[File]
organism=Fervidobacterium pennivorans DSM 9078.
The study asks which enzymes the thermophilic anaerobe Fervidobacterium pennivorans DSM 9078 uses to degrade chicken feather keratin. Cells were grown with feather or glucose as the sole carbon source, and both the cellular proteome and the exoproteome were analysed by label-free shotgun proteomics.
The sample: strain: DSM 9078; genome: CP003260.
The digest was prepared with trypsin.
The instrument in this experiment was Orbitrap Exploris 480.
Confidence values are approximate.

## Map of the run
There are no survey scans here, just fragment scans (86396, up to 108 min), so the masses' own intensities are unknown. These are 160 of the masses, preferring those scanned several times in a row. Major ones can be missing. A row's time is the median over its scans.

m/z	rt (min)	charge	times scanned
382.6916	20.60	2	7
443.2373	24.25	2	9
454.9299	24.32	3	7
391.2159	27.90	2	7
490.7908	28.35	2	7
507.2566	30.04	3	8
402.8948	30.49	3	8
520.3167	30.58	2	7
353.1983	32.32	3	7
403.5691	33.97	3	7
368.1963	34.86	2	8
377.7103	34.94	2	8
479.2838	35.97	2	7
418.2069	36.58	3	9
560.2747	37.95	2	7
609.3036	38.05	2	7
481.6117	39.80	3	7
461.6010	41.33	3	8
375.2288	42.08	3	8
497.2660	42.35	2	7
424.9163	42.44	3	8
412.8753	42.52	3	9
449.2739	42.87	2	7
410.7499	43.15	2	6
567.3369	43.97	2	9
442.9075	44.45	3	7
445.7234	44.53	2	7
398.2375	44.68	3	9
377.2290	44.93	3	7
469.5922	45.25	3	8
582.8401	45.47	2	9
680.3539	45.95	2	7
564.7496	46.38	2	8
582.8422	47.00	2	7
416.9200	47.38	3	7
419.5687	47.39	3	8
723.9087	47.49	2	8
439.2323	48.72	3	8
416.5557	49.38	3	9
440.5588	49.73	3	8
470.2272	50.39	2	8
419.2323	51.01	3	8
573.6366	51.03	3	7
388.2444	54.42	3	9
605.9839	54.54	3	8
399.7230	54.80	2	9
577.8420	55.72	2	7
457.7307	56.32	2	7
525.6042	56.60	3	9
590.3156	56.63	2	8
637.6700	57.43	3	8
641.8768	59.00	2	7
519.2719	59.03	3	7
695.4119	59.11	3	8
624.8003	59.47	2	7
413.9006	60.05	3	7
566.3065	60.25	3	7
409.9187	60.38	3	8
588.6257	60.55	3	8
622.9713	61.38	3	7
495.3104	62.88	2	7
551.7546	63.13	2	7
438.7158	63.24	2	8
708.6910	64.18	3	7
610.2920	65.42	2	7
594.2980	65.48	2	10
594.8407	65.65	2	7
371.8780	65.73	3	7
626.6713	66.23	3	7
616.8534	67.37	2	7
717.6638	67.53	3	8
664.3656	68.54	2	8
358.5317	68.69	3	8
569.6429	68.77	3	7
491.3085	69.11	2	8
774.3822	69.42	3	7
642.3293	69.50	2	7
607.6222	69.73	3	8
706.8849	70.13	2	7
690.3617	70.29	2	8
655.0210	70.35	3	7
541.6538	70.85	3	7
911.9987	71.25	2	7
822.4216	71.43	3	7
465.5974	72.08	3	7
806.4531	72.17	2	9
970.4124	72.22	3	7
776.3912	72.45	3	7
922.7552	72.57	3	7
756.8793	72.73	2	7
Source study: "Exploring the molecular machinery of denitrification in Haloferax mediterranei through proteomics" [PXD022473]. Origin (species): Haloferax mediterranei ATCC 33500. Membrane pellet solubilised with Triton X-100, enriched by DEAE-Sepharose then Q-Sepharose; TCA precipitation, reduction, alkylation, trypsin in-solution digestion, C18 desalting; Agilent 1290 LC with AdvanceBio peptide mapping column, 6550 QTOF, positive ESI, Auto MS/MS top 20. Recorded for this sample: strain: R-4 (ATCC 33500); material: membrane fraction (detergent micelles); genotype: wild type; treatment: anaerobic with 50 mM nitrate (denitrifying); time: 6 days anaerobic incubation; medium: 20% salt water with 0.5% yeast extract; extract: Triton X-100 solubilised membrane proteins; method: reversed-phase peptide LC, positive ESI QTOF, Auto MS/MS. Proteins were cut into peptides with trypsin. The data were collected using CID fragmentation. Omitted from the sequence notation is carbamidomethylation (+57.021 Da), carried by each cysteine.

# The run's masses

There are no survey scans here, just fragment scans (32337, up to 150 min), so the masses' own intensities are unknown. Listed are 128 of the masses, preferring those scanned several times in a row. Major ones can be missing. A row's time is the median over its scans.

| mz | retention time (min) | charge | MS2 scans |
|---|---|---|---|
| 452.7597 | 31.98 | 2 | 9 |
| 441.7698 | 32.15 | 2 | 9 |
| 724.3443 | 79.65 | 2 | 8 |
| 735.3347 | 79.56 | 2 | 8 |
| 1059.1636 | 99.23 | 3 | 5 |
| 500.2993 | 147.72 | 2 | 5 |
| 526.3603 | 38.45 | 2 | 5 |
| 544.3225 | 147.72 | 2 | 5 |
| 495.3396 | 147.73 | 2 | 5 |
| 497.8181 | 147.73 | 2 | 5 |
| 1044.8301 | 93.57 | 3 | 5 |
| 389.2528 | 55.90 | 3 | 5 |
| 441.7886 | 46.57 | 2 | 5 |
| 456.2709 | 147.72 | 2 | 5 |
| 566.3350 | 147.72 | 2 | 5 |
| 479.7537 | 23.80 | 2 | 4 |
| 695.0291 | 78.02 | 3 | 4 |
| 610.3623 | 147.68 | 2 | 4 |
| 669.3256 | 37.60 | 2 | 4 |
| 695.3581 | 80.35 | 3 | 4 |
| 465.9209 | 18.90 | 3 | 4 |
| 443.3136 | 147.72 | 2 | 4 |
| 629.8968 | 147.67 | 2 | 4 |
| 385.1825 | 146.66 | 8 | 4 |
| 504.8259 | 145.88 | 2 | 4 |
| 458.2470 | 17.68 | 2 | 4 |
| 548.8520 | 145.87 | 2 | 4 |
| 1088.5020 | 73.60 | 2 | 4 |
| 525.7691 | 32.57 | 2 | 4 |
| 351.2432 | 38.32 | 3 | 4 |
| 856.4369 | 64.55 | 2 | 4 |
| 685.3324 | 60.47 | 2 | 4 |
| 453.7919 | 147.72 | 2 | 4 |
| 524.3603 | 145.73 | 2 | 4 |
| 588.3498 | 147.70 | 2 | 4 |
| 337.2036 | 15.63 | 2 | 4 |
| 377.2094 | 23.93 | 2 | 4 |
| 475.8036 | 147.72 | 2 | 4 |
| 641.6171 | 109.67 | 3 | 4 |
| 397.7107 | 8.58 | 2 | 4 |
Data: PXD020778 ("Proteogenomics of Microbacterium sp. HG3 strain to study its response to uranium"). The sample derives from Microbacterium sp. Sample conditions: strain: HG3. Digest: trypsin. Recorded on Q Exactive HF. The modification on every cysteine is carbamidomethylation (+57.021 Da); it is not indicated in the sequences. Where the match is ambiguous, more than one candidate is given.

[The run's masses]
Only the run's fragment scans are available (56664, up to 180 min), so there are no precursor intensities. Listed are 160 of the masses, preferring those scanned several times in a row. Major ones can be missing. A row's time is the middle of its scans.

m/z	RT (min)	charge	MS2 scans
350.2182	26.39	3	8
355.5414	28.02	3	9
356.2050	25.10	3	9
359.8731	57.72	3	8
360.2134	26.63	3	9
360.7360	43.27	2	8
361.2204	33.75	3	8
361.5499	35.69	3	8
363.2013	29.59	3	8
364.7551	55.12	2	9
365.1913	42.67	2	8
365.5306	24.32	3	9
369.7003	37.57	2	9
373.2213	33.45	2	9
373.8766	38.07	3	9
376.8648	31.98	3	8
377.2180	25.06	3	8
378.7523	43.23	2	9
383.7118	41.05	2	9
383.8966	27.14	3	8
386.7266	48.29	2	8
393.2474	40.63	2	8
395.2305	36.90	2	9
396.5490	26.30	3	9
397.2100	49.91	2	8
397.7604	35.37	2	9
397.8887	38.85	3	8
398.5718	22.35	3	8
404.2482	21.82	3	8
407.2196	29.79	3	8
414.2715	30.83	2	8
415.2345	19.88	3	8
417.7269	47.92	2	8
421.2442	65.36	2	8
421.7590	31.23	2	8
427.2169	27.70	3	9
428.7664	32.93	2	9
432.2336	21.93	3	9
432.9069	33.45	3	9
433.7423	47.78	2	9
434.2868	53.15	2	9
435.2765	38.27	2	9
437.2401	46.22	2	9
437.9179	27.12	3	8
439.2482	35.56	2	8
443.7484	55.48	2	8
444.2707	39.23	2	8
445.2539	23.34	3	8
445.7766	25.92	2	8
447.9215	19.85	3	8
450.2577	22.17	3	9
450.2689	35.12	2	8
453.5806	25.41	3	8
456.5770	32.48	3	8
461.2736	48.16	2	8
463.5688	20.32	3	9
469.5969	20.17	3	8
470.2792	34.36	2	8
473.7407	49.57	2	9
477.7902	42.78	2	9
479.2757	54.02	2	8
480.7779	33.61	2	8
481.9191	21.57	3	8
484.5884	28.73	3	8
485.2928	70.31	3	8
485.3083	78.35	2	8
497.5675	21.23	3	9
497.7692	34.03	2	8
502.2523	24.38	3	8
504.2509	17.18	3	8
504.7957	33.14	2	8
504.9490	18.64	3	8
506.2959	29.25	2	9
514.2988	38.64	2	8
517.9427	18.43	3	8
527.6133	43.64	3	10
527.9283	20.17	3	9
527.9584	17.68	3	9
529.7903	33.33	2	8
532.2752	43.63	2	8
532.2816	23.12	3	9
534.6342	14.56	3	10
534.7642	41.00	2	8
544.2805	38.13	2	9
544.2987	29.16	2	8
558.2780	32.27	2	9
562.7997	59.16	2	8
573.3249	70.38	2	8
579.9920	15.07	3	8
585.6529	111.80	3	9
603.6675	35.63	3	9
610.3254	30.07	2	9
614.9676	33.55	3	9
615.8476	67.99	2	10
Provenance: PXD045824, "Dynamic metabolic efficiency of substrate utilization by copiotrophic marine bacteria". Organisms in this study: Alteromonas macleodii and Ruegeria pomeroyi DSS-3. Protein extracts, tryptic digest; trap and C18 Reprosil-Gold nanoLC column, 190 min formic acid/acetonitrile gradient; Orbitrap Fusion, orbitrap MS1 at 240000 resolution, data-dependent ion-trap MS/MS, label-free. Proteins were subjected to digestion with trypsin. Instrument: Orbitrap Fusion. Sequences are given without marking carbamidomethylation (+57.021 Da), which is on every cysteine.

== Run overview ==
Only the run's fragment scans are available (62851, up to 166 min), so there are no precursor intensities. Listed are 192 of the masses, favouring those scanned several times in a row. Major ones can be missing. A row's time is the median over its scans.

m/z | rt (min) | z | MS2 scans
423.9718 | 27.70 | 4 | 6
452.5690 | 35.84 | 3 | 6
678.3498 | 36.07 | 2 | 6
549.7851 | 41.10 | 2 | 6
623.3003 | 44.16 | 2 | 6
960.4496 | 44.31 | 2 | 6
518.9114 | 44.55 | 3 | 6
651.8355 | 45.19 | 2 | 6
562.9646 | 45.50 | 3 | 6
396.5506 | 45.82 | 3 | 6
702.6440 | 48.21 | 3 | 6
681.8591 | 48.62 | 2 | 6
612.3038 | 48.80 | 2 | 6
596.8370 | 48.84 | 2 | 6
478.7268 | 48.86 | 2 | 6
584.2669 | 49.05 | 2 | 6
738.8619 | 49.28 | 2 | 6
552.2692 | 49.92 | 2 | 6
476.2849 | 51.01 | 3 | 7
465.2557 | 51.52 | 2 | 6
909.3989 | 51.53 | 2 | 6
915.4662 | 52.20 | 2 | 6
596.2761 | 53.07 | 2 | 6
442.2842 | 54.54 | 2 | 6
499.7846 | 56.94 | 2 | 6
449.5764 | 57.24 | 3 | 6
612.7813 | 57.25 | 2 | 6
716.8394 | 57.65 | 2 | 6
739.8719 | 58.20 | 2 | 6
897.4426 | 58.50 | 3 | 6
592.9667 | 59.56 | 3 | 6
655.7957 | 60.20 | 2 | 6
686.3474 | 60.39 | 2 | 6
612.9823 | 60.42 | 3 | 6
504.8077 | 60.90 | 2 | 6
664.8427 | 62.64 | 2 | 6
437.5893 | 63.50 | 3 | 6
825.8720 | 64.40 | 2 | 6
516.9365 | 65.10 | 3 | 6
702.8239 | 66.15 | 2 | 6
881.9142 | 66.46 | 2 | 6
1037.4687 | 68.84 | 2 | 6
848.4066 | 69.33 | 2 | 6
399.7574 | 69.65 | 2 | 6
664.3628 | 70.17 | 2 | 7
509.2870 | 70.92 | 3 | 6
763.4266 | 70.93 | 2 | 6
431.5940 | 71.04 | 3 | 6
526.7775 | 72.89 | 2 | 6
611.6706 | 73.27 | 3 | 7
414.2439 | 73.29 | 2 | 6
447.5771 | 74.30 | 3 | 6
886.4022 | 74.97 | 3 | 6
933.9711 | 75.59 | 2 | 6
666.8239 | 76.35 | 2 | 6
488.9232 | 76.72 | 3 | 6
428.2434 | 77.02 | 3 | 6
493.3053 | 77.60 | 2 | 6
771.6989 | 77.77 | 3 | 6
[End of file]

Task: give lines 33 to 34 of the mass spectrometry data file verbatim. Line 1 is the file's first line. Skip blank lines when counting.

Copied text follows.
410.7499	43.15	2	6
567.3369	43.97	2	9